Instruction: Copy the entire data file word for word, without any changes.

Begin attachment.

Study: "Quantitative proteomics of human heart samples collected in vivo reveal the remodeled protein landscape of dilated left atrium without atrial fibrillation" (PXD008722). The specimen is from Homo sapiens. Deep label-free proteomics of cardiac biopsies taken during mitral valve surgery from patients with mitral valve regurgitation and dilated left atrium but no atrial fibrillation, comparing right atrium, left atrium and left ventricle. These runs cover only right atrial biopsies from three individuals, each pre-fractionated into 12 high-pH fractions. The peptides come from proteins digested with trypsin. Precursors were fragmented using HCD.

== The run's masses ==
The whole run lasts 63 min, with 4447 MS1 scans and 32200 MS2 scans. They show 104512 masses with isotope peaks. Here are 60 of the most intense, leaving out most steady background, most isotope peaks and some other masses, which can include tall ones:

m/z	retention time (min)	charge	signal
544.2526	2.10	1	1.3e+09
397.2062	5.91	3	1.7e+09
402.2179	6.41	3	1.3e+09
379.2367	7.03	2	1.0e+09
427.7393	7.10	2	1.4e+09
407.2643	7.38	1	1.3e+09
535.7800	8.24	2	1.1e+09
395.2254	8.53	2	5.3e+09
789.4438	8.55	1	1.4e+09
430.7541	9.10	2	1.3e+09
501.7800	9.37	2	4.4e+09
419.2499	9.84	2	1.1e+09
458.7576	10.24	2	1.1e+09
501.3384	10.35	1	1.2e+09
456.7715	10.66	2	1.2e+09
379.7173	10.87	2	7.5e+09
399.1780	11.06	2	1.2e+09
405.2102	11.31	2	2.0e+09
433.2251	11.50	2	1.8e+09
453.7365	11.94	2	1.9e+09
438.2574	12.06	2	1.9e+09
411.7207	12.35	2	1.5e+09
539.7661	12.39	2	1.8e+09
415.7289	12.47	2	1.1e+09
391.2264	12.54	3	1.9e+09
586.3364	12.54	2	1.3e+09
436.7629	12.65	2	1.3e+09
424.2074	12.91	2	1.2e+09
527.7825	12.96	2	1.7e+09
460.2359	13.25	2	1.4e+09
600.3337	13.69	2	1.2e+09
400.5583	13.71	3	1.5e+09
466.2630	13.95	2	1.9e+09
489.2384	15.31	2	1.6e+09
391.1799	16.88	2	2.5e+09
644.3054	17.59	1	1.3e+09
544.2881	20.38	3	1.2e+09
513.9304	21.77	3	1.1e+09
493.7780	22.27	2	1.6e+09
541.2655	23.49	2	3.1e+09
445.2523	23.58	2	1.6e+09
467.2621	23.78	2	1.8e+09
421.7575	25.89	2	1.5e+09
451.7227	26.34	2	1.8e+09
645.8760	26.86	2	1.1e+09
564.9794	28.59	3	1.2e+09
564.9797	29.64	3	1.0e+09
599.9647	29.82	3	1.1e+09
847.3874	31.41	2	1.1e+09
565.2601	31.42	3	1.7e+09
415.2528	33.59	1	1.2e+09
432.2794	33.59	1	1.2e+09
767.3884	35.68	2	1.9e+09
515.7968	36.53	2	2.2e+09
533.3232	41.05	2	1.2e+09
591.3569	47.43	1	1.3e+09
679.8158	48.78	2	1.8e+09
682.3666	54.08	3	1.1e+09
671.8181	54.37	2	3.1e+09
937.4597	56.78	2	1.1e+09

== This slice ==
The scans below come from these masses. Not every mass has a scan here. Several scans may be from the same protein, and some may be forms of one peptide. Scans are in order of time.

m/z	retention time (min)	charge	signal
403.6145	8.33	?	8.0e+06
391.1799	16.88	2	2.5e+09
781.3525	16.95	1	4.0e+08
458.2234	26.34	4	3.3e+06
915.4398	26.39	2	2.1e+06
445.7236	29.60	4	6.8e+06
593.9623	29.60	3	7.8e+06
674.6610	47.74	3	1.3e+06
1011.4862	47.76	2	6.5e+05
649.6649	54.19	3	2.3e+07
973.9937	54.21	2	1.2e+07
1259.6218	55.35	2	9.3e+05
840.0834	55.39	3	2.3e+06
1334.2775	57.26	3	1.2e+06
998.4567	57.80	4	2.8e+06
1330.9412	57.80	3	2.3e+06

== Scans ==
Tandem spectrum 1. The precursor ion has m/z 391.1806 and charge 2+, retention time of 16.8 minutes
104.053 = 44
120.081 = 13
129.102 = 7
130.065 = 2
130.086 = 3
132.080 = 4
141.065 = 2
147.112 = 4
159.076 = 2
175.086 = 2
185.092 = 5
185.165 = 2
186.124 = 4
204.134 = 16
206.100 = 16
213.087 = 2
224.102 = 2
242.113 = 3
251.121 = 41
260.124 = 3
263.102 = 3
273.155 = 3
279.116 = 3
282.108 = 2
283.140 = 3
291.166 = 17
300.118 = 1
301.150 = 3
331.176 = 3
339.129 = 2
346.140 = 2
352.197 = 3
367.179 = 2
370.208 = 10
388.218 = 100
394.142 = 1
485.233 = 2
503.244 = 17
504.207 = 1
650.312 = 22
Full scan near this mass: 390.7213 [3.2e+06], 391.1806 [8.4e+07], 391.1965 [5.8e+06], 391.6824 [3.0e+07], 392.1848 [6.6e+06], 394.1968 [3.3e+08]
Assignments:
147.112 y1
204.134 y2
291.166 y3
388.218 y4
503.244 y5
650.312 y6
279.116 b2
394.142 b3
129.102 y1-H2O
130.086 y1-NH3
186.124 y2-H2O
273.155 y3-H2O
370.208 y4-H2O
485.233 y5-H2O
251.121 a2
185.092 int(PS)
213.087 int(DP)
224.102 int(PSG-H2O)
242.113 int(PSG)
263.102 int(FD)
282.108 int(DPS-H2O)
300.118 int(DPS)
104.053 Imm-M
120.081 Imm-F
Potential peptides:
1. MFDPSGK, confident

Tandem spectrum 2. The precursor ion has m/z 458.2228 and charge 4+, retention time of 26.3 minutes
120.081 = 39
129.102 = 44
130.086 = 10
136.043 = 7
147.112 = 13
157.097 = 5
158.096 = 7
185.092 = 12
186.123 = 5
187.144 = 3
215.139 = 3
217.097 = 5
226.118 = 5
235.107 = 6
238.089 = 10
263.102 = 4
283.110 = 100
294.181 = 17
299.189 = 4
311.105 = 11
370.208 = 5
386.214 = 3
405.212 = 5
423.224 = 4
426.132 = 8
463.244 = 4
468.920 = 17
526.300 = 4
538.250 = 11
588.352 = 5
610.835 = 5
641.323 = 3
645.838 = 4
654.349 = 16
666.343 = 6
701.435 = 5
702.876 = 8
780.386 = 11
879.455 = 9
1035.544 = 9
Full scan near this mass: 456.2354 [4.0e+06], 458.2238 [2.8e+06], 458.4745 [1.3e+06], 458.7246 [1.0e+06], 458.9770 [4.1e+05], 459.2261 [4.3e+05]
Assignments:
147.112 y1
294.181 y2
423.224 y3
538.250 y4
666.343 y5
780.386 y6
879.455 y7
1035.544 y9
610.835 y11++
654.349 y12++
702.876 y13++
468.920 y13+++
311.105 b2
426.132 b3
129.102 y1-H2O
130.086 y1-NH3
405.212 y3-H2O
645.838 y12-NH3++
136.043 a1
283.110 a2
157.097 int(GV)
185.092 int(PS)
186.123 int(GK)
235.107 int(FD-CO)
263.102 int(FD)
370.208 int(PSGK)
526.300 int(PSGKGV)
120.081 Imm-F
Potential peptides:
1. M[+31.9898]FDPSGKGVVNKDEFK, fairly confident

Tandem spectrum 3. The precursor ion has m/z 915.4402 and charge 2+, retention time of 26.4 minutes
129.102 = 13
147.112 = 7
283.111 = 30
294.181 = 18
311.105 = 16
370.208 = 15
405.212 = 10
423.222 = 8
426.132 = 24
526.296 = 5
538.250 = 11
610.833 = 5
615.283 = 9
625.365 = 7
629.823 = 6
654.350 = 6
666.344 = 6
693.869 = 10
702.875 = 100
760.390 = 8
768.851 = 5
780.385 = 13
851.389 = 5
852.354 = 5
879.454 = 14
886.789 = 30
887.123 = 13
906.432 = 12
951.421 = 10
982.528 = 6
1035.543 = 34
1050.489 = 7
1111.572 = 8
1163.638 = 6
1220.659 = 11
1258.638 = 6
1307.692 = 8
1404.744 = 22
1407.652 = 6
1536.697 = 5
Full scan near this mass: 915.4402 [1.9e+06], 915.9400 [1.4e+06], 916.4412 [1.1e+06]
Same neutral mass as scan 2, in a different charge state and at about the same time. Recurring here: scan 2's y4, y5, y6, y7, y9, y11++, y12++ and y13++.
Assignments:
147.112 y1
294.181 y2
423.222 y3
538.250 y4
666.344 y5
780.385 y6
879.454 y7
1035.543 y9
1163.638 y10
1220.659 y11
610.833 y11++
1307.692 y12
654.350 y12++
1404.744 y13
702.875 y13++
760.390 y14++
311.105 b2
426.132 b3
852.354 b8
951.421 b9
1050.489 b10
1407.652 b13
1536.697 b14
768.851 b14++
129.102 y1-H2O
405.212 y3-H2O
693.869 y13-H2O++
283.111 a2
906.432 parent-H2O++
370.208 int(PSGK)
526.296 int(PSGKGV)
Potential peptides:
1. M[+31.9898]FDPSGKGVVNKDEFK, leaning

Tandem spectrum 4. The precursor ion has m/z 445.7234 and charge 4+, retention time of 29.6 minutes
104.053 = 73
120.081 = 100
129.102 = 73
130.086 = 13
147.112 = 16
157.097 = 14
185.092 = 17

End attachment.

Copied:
Study: "Quantitative proteomics of human heart samples collected in vivo reveal the remodeled protein landscape of dilated left atrium without atrial fibrillation" (PXD008722). The specimen is from Homo sapiens. Deep label-free proteomics of cardiac biopsies taken during mitral valve surgery from patients with mitral valve regurgitation and dilated left atrium but no atrial fibrillation, comparing right atrium, left atrium and left ventricle. These runs cover only right atrial biopsies from three individuals, each pre-fractionated into 12 high-pH fractions. The peptides come from proteins digested with trypsin. Precursors were fragmented using HCD.

== The run's masses ==
The whole run lasts 63 min, with 4447 MS1 scans and 32200 MS2 scans. They show 104512 masses with isotope peaks. Here are 60 of the most intense, leaving out most steady background, most isotope peaks and some other masses, which can include tall ones:

m/z	retention time (min)	charge	signal
544.2526	2.10	1	1.3e+09
397.2062	5.91	3	1.7e+09
402.2179	6.41	3	1.3e+09
379.2367	7.03	2	1.0e+09
427.7393	7.10	2	1.4e+09
407.2643	7.38	1	1.3e+09
535.7800	8.24	2	1.1e+09
395.2254	8.53	2	5.3e+09
789.4438	8.55	1	1.4e+09
430.7541	9.10	2	1.3e+09
501.7800	9.37	2	4.4e+09
419.2499	9.84	2	1.1e+09
458.7576	10.24	2	1.1e+09
501.3384	10.35	1	1.2e+09
456.7715	10.66	2	1.2e+09
379.7173	10.87	2	7.5e+09
399.1780	11.06	2	1.2e+09
405.2102	11.31	2	2.0e+09
433.2251	11.50	2	1.8e+09
453.7365	11.94	2	1.9e+09
438.2574	12.06	2	1.9e+09
411.7207	12.35	2	1.5e+09
539.7661	12.39	2	1.8e+09
415.7289	12.47	2	1.1e+09
391.2264	12.54	3	1.9e+09
586.3364	12.54	2	1.3e+09
436.7629	12.65	2	1.3e+09
424.2074	12.91	2	1.2e+09
527.7825	12.96	2	1.7e+09
460.2359	13.25	2	1.4e+09
600.3337	13.69	2	1.2e+09
400.5583	13.71	3	1.5e+09
466.2630	13.95	2	1.9e+09
489.2384	15.31	2	1.6e+09
391.1799	16.88	2	2.5e+09
644.3054	17.59	1	1.3e+09
544.2881	20.38	3	1.2e+09
513.9304	21.77	3	1.1e+09
493.7780	22.27	2	1.6e+09
541.2655	23.49	2	3.1e+09
445.2523	23.58	2	1.6e+09
467.2621	23.78	2	1.8e+09
421.7575	25.89	2	1.5e+09
451.7227	26.34	2	1.8e+09
645.8760	26.86	2	1.1e+09
564.9794	28.59	3	1.2e+09
564.9797	29.64	3	1.0e+09
599.9647	29.82	3	1.1e+09
847.3874	31.41	2	1.1e+09
565.2601	31.42	3	1.7e+09
415.2528	33.59	1	1.2e+09
432.2794	33.59	1	1.2e+09
767.3884	35.68	2	1.9e+09
515.7968	36.53	2	2.2e+09
533.3232	41.05	2	1.2e+09
591.3569	47.43	1	1.3e+09
679.8158	48.78	2	1.8e+09
682.3666	54.08	3	1.1e+09
671.8181	54.37	2	3.1e+09
937.4597	56.78	2	1.1e+09

== This slice ==
The scans below come from these masses. Not every mass has a scan here. Several scans may be from the same protein, and some may be forms of one peptide. Scans are in order of time.

m/z	retention time (min)	charge	signal
403.6145	8.33	?	8.0e+06
391.1799	16.88	2	2.5e+09
781.3525	16.95	1	4.0e+08
458.2234	26.34	4	3.3e+06
915.4398	26.39	2	2.1e+06
445.7236	29.60	4	6.8e+06
593.9623	29.60	3	7.8e+06
674.6610	47.74	3	1.3e+06
1011.4862	47.76	2	6.5e+05
649.6649	54.19	3	2.3e+07
973.9937	54.21	2	1.2e+07
1259.6218	55.35	2	9.3e+05
840.0834	55.39	3	2.3e+06
1334.2775	57.26	3	1.2e+06
998.4567	57.80	4	2.8e+06
1330.9412	57.80	3	2.3e+06

== Scans ==
Tandem spectrum 1. The precursor ion has m/z 391.1806 and charge 2+, retention time of 16.8 minutes
104.053 = 44
120.081 = 13
129.102 = 7
130.065 = 2
130.086 = 3
132.080 = 4
141.065 = 2
147.112 = 4
159.076 = 2
175.086 = 2
185.092 = 5
185.165 = 2
186.124 = 4
204.134 = 16
206.100 = 16
213.087 = 2
224.102 = 2
242.113 = 3
251.121 = 41
260.124 = 3
263.102 = 3
273.155 = 3
279.116 = 3
282.108 = 2
283.140 = 3
291.166 = 17
300.118 = 1
301.150 = 3
331.176 = 3
339.129 = 2
346.140 = 2
352.197 = 3
367.179 = 2
370.208 = 10
388.218 = 100
394.142 = 1
485.233 = 2
503.244 = 17
504.207 = 1
650.312 = 22
Full scan near this mass: 390.7213 [3.2e+06], 391.1806 [8.4e+07], 391.1965 [5.8e+06], 391.6824 [3.0e+07], 392.1848 [6.6e+06], 394.1968 [3.3e+08]
Assignments:
147.112 y1
204.134 y2
291.166 y3
388.218 y4
503.244 y5
650.312 y6
279.116 b2
394.142 b3
129.102 y1-H2O
130.086 y1-NH3
186.124 y2-H2O
273.155 y3-H2O
370.208 y4-H2O
485.233 y5-H2O
251.121 a2
185.092 int(PS)
213.087 int(DP)
224.102 int(PSG-H2O)
242.113 int(PSG)
263.102 int(FD)
282.108 int(DPS-H2O)
300.118 int(DPS)
104.053 Imm-M
120.081 Imm-F
Potential peptides:
1. MFDPSGK, confident

Tandem spectrum 2. The precursor ion has m/z 458.2228 and charge 4+, retention time of 26.3 minutes
120.081 = 39
129.102 = 44
130.086 = 10
136.043 = 7
147.112 = 13
157.097 = 5
158.096 = 7
185.092 = 12
186.123 = 5
187.144 = 3
215.139 = 3
217.097 = 5
226.118 = 5
235.107 = 6
238.089 = 10
263.102 = 4
283.110 = 100
294.181 = 17
299.189 = 4
311.105 = 11
370.208 = 5
386.214 = 3
405.212 = 5
423.224 = 4
426.132 = 8
463.244 = 4
468.920 = 17
526.300 = 4
538.250 = 11
588.352 = 5
610.835 = 5
641.323 = 3
645.838 = 4
654.349 = 16
666.343 = 6
701.435 = 5
702.876 = 8
780.386 = 11
879.455 = 9
1035.544 = 9
Full scan near this mass: 456.2354 [4.0e+06], 458.2238 [2.8e+06], 458.4745 [1.3e+06], 458.7246 [1.0e+06], 458.9770 [4.1e+05], 459.2261 [4.3e+05]
Assignments:
147.112 y1
294.181 y2
423.224 y3
538.250 y4
666.343 y5
780.386 y6
879.455 y7
1035.544 y9
610.835 y11++
654.349 y12++
702.876 y13++
468.920 y13+++
311.105 b2
426.132 b3
129.102 y1-H2O
130.086 y1-NH3
405.212 y3-H2O
645.838 y12-NH3++
136.043 a1
283.110 a2
157.097 int(GV)
185.092 int(PS)
186.123 int(GK)
235.107 int(FD-CO)
263.102 int(FD)
370.208 int(PSGK)
526.300 int(PSGKGV)
120.081 Imm-F
Potential peptides:
1. M[+31.9898]FDPSGKGVVNKDEFK, fairly confident

Tandem spectrum 3. The precursor ion has m/z 915.4402 and charge 2+, retention time of 26.4 minutes
129.102 = 13
147.112 = 7
283.111 = 30
294.181 = 18
311.105 = 16
370.208 = 15
405.212 = 10
423.222 = 8
426.132 = 24
526.296 = 5
538.250 = 11
610.833 = 5
615.283 = 9
625.365 = 7
629.823 = 6
654.350 = 6
666.344 = 6
693.869 = 10
702.875 = 100
760.390 = 8
768.851 = 5
780.385 = 13
851.389 = 5
852.354 = 5
879.454 = 14
886.789 = 30
887.123 = 13
906.432 = 12
951.421 = 10
982.528 = 6
1035.543 = 34
1050.489 = 7
1111.572 = 8
1163.638 = 6
1220.659 = 11
1258.638 = 6
1307.692 = 8
1404.744 = 22
1407.652 = 6
1536.697 = 5
Full scan near this mass: 915.4402 [1.9e+06], 915.9400 [1.4e+06], 916.4412 [1.1e+06]
Same neutral mass as scan 2, in a different charge state and at about the same time. Recurring here: scan 2's y4, y5, y6, y7, y9, y11++, y12++ and y13++.
Assignments:
147.112 y1
294.181 y2
423.222 y3
538.250 y4
666.344 y5
780.385 y6
879.454 y7
1035.543 y9
1163.638 y10
1220.659 y11
610.833 y11++
1307.692 y12
654.350 y12++
1404.744 y13
702.875 y13++
760.390 y14++
311.105 b2
426.132 b3
852.354 b8
951.421 b9
1050.489 b10
1407.652 b13
1536.697 b14
768.851 b14++
129.102 y1-H2O
405.212 y3-H2O
693.869 y13-H2O++
283.111 a2
906.432 parent-H2O++
370.208 int(PSGK)
526.296 int(PSGKGV)
Potential peptides:
1. M[+31.9898]FDPSGKGVVNKDEFK, leaning

Tandem spectrum 4. The precursor ion has m/z 445.7234 and charge 4+, retention time of 29.6 minutes
104.053 = 73
120.081 = 100
129.102 = 73
130.086 = 13
147.112 = 16
157.097 = 14
185.092 = 17